Human cytomegalovirus (HCMV) is a highly prevalent infectious disease, infecting greater than 30% of the population. Although normally asymptomatic in healthy individuals, HCMV infection is a significant cause of morbidity and mortality in immunocompromised populations, individuals with heart disease and recipients of solid organ and bone marrow transplants [1]–[8]. HCMV is also the leading cause of infectious congenital birth defects resulting from spread of the virus to the unborn fetus. Reactivation of virus from a latent infection, rather than primary infection, is often responsible for HCMV associated pathologies [9]–[13].

RISC-IP techniques have recently been used to identify targets of viral miRNAs [29], [30]. The approach relies on the stable interaction of the miRNA associated RISC protein complex with the targeted transcript. Following lysis of cells the RISC complexes are immunoprecipitated using direct antibodies that recognize Argonaute 2. RNA is then isolated, labeled and analysed by microarray to identify transcripts which are significantly enriched due to miRNA targeting. In a previous study we used this technique to identify targets of a single miRNA, US25-1, in the context of HEK293 cells [29]. Here we used the same basic approach to identify targets in primary human fibroblast cells infected with either the laboratory adapted AD169 strain of HCMV or the clinical strain TR. In both cases cells were infected at a high multiplicity of infection (MOI) of three and cells harvested three days post infection. Following lysis and immunoprecipitation, RNA was isolated by trizol extraction and analysed by microarray using the Illumina HumanRef-8 platform which contains probes for approximately 24,000 well annotated genes (Figure 1A). In addition to uninfected cells, RNA was analysed from infected cells immunoprecipitated with pre-immune serum instead of anti-Argonaute 2 antibody. To determine the level of enrichment, lysate was sampled before immunoprecipitation to establish total levels of transcript expression. Enrichment was then calculated as the transcript level of the IP sample divided by the total RNA sample. To determine transcripts specifically targeted by HCMV miRNAs, the level of enrichment from infected samples was divided by the level of enrichment in uninfected samples. However, infection with HCMV results in significant perturbation of total levels of many cellular transcripts through mechanisms unrelated to miRNA expression. False positive enrichment attributed to viral miRNA targeting can therefore occur due to down regulation of total RNA levels in the infected sample, where IP background levels remain relatively unchanged. To overcome this, a correction calculation was introduced using the results from the control IP using the pre-immune serum pull down. As enrichment values in this sample would only occur through changes in total levels due to AD169 infection, rather than any effective enrichment through specific immunoprecipitation, false enrichment could be effectively subtracted from the data sets generated with anti-Argonaute 2 pull downs. Example calculations are shown in supplemental figure S1.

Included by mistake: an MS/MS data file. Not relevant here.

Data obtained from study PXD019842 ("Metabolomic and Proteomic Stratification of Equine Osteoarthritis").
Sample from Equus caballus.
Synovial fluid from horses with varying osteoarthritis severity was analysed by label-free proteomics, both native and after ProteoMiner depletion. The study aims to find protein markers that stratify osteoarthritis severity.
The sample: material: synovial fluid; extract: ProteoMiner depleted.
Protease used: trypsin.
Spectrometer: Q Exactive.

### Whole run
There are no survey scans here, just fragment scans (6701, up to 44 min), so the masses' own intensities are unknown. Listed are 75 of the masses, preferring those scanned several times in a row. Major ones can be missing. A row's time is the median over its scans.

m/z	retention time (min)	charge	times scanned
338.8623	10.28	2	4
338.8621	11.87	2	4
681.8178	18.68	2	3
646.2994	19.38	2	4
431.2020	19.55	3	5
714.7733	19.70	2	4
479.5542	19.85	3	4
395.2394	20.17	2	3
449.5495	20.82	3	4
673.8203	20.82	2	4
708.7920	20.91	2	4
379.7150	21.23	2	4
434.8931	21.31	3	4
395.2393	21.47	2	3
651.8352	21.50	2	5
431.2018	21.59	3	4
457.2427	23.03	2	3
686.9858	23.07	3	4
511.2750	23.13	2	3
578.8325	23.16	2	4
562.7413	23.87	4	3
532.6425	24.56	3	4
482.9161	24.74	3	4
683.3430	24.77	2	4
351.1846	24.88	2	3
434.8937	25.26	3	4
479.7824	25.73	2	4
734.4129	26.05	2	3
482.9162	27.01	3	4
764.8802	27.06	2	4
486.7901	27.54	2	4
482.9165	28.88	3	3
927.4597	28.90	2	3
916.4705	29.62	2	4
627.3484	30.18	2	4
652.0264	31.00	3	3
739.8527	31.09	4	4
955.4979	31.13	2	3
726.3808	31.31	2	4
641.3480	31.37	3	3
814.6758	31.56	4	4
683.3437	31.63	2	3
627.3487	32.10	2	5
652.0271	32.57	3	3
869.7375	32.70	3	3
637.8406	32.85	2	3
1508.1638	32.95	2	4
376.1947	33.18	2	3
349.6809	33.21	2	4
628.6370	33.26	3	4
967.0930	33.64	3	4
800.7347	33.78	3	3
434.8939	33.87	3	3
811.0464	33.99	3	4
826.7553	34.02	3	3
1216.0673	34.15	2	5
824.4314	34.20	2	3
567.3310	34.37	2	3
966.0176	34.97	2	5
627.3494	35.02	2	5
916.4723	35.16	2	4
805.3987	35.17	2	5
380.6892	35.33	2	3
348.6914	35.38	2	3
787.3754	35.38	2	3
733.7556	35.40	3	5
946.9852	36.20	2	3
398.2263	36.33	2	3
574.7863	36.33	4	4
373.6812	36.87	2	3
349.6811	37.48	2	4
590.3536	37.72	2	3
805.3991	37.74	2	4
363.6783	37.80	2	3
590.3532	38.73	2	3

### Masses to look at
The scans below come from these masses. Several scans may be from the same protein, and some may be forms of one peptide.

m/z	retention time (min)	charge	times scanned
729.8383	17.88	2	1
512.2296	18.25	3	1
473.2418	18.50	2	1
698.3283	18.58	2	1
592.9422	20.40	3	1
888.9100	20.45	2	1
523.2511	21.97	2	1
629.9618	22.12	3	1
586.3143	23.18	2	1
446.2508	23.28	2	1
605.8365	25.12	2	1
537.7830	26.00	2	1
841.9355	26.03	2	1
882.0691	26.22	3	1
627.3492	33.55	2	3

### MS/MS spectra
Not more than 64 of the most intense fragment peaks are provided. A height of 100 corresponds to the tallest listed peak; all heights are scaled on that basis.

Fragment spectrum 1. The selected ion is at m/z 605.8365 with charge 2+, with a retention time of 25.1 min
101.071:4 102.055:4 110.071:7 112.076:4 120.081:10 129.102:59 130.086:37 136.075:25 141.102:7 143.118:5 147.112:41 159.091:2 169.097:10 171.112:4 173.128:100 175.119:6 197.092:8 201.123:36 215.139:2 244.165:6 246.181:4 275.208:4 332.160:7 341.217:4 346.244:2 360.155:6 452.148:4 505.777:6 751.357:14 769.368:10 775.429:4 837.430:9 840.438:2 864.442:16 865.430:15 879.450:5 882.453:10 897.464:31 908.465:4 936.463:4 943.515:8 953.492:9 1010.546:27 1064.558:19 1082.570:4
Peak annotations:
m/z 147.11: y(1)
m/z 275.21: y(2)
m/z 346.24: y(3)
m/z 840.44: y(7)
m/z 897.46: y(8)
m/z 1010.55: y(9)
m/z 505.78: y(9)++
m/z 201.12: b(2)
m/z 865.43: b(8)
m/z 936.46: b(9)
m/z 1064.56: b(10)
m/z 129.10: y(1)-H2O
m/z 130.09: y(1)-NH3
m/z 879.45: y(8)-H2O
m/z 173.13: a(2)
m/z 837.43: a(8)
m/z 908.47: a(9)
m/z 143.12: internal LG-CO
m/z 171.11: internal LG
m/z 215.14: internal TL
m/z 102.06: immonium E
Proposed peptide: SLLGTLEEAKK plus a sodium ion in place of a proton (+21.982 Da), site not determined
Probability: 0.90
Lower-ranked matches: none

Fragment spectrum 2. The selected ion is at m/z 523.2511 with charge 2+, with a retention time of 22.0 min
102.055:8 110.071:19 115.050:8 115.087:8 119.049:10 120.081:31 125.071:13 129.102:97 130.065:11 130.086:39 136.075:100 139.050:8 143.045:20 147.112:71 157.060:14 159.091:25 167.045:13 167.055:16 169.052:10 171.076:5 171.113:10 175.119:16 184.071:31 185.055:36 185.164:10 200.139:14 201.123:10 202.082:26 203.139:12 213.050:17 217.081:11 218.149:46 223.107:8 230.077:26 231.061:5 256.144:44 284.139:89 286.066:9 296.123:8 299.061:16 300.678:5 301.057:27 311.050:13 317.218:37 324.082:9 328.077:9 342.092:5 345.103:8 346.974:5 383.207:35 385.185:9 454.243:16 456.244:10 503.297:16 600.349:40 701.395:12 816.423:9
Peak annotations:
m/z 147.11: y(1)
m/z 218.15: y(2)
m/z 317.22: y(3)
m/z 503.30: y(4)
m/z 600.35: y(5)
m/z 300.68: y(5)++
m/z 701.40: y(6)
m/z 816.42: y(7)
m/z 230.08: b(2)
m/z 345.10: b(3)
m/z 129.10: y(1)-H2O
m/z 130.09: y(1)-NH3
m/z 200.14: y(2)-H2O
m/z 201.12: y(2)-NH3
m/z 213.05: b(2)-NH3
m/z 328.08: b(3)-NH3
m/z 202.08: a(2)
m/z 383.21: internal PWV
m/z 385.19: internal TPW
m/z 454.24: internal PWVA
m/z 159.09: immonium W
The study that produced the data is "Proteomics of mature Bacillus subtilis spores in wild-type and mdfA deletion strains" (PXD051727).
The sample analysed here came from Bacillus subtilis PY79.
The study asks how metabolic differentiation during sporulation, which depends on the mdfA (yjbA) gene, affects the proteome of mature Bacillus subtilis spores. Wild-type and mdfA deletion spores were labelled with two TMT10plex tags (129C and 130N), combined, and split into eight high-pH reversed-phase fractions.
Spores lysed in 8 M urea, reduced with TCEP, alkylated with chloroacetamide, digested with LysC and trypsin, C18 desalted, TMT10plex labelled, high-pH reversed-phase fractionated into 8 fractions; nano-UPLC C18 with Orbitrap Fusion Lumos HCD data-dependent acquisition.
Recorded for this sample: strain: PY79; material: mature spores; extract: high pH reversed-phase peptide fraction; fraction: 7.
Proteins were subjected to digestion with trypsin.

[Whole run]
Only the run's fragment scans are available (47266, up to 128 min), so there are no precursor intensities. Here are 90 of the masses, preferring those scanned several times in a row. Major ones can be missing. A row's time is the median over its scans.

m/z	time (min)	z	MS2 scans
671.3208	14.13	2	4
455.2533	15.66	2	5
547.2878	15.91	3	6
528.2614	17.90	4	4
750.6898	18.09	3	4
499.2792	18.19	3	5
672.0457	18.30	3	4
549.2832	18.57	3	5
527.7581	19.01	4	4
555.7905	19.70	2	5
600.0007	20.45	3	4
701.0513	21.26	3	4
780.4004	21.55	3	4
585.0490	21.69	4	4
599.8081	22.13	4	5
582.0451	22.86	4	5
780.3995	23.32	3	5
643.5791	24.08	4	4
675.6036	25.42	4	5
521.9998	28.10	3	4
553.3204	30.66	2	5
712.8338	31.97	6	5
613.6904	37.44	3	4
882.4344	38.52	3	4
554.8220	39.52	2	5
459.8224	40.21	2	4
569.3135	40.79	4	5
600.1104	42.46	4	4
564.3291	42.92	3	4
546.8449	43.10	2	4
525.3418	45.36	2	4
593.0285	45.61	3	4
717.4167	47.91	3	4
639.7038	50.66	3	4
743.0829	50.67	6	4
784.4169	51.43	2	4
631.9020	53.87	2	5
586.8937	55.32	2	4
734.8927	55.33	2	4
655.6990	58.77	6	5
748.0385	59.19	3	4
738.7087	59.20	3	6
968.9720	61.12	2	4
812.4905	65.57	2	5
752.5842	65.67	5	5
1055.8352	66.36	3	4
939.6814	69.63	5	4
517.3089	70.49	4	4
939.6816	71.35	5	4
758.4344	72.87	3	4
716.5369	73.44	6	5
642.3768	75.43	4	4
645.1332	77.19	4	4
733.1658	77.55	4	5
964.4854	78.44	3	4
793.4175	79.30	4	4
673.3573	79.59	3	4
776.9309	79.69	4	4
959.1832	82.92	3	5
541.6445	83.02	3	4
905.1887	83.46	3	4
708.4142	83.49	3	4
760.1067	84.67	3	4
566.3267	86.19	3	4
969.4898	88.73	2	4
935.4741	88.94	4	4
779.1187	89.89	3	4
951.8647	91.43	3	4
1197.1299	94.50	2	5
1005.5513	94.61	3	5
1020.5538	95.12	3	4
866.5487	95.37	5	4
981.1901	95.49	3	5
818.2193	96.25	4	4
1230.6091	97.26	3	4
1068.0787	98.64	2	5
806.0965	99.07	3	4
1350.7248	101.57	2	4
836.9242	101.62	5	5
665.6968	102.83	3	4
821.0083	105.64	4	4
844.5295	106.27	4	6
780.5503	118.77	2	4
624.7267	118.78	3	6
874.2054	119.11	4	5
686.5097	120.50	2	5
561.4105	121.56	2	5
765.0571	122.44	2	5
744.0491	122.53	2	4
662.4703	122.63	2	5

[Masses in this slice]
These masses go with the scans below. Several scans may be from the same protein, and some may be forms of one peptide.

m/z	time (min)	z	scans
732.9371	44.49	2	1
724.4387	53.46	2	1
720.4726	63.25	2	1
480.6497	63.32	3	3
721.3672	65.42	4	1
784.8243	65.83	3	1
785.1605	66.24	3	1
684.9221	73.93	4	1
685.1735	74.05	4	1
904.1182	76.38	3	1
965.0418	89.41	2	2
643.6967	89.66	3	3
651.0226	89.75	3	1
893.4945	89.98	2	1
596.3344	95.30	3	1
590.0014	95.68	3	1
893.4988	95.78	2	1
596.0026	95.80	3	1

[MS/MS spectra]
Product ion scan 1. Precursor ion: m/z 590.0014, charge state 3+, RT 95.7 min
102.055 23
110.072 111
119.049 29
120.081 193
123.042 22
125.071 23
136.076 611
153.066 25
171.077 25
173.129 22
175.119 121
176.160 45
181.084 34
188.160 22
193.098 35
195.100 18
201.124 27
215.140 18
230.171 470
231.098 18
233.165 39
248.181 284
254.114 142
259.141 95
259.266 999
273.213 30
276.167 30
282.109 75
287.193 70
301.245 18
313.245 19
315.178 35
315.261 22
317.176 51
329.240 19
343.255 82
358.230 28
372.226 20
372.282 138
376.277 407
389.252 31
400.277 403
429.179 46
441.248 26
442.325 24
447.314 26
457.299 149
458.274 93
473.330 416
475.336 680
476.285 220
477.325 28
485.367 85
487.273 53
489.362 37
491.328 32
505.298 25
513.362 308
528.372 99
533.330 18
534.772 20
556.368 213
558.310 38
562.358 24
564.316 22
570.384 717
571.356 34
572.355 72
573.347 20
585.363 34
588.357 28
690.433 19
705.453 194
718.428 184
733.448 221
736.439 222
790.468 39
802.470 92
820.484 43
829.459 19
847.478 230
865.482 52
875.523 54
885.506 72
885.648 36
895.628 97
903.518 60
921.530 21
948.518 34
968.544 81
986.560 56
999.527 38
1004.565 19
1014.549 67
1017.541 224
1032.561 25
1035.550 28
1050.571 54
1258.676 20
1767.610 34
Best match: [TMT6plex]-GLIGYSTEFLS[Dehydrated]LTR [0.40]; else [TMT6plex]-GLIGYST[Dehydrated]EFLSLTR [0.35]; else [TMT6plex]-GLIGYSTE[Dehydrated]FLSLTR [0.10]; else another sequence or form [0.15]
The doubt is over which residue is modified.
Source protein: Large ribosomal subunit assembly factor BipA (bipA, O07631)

Despite recent advances in our understanding of miRNA transcript interaction, identification of valid targets remains challenging. The nature of miRNA targeting, where functional effects may rely on multiple miRNAs targeting a single transcript or multiple genes within single pathways being targeted, requires a system wide approach to elucidate the functions of miRNAs. Recent studies have used such approaches to identify targets of gamma-herpesvirus miRNAs [30], [35]–[38]. However, no systematic screening approach has been presented for HCMV in the context of viral infection. Here we use a RISC-IP approach to identify putative targets of HCMV miRNAs in the context of viral infection, an important step towards generating a global understanding of the role these small regulatory RNAs play in the biology of HCMV and herpes viruses in general.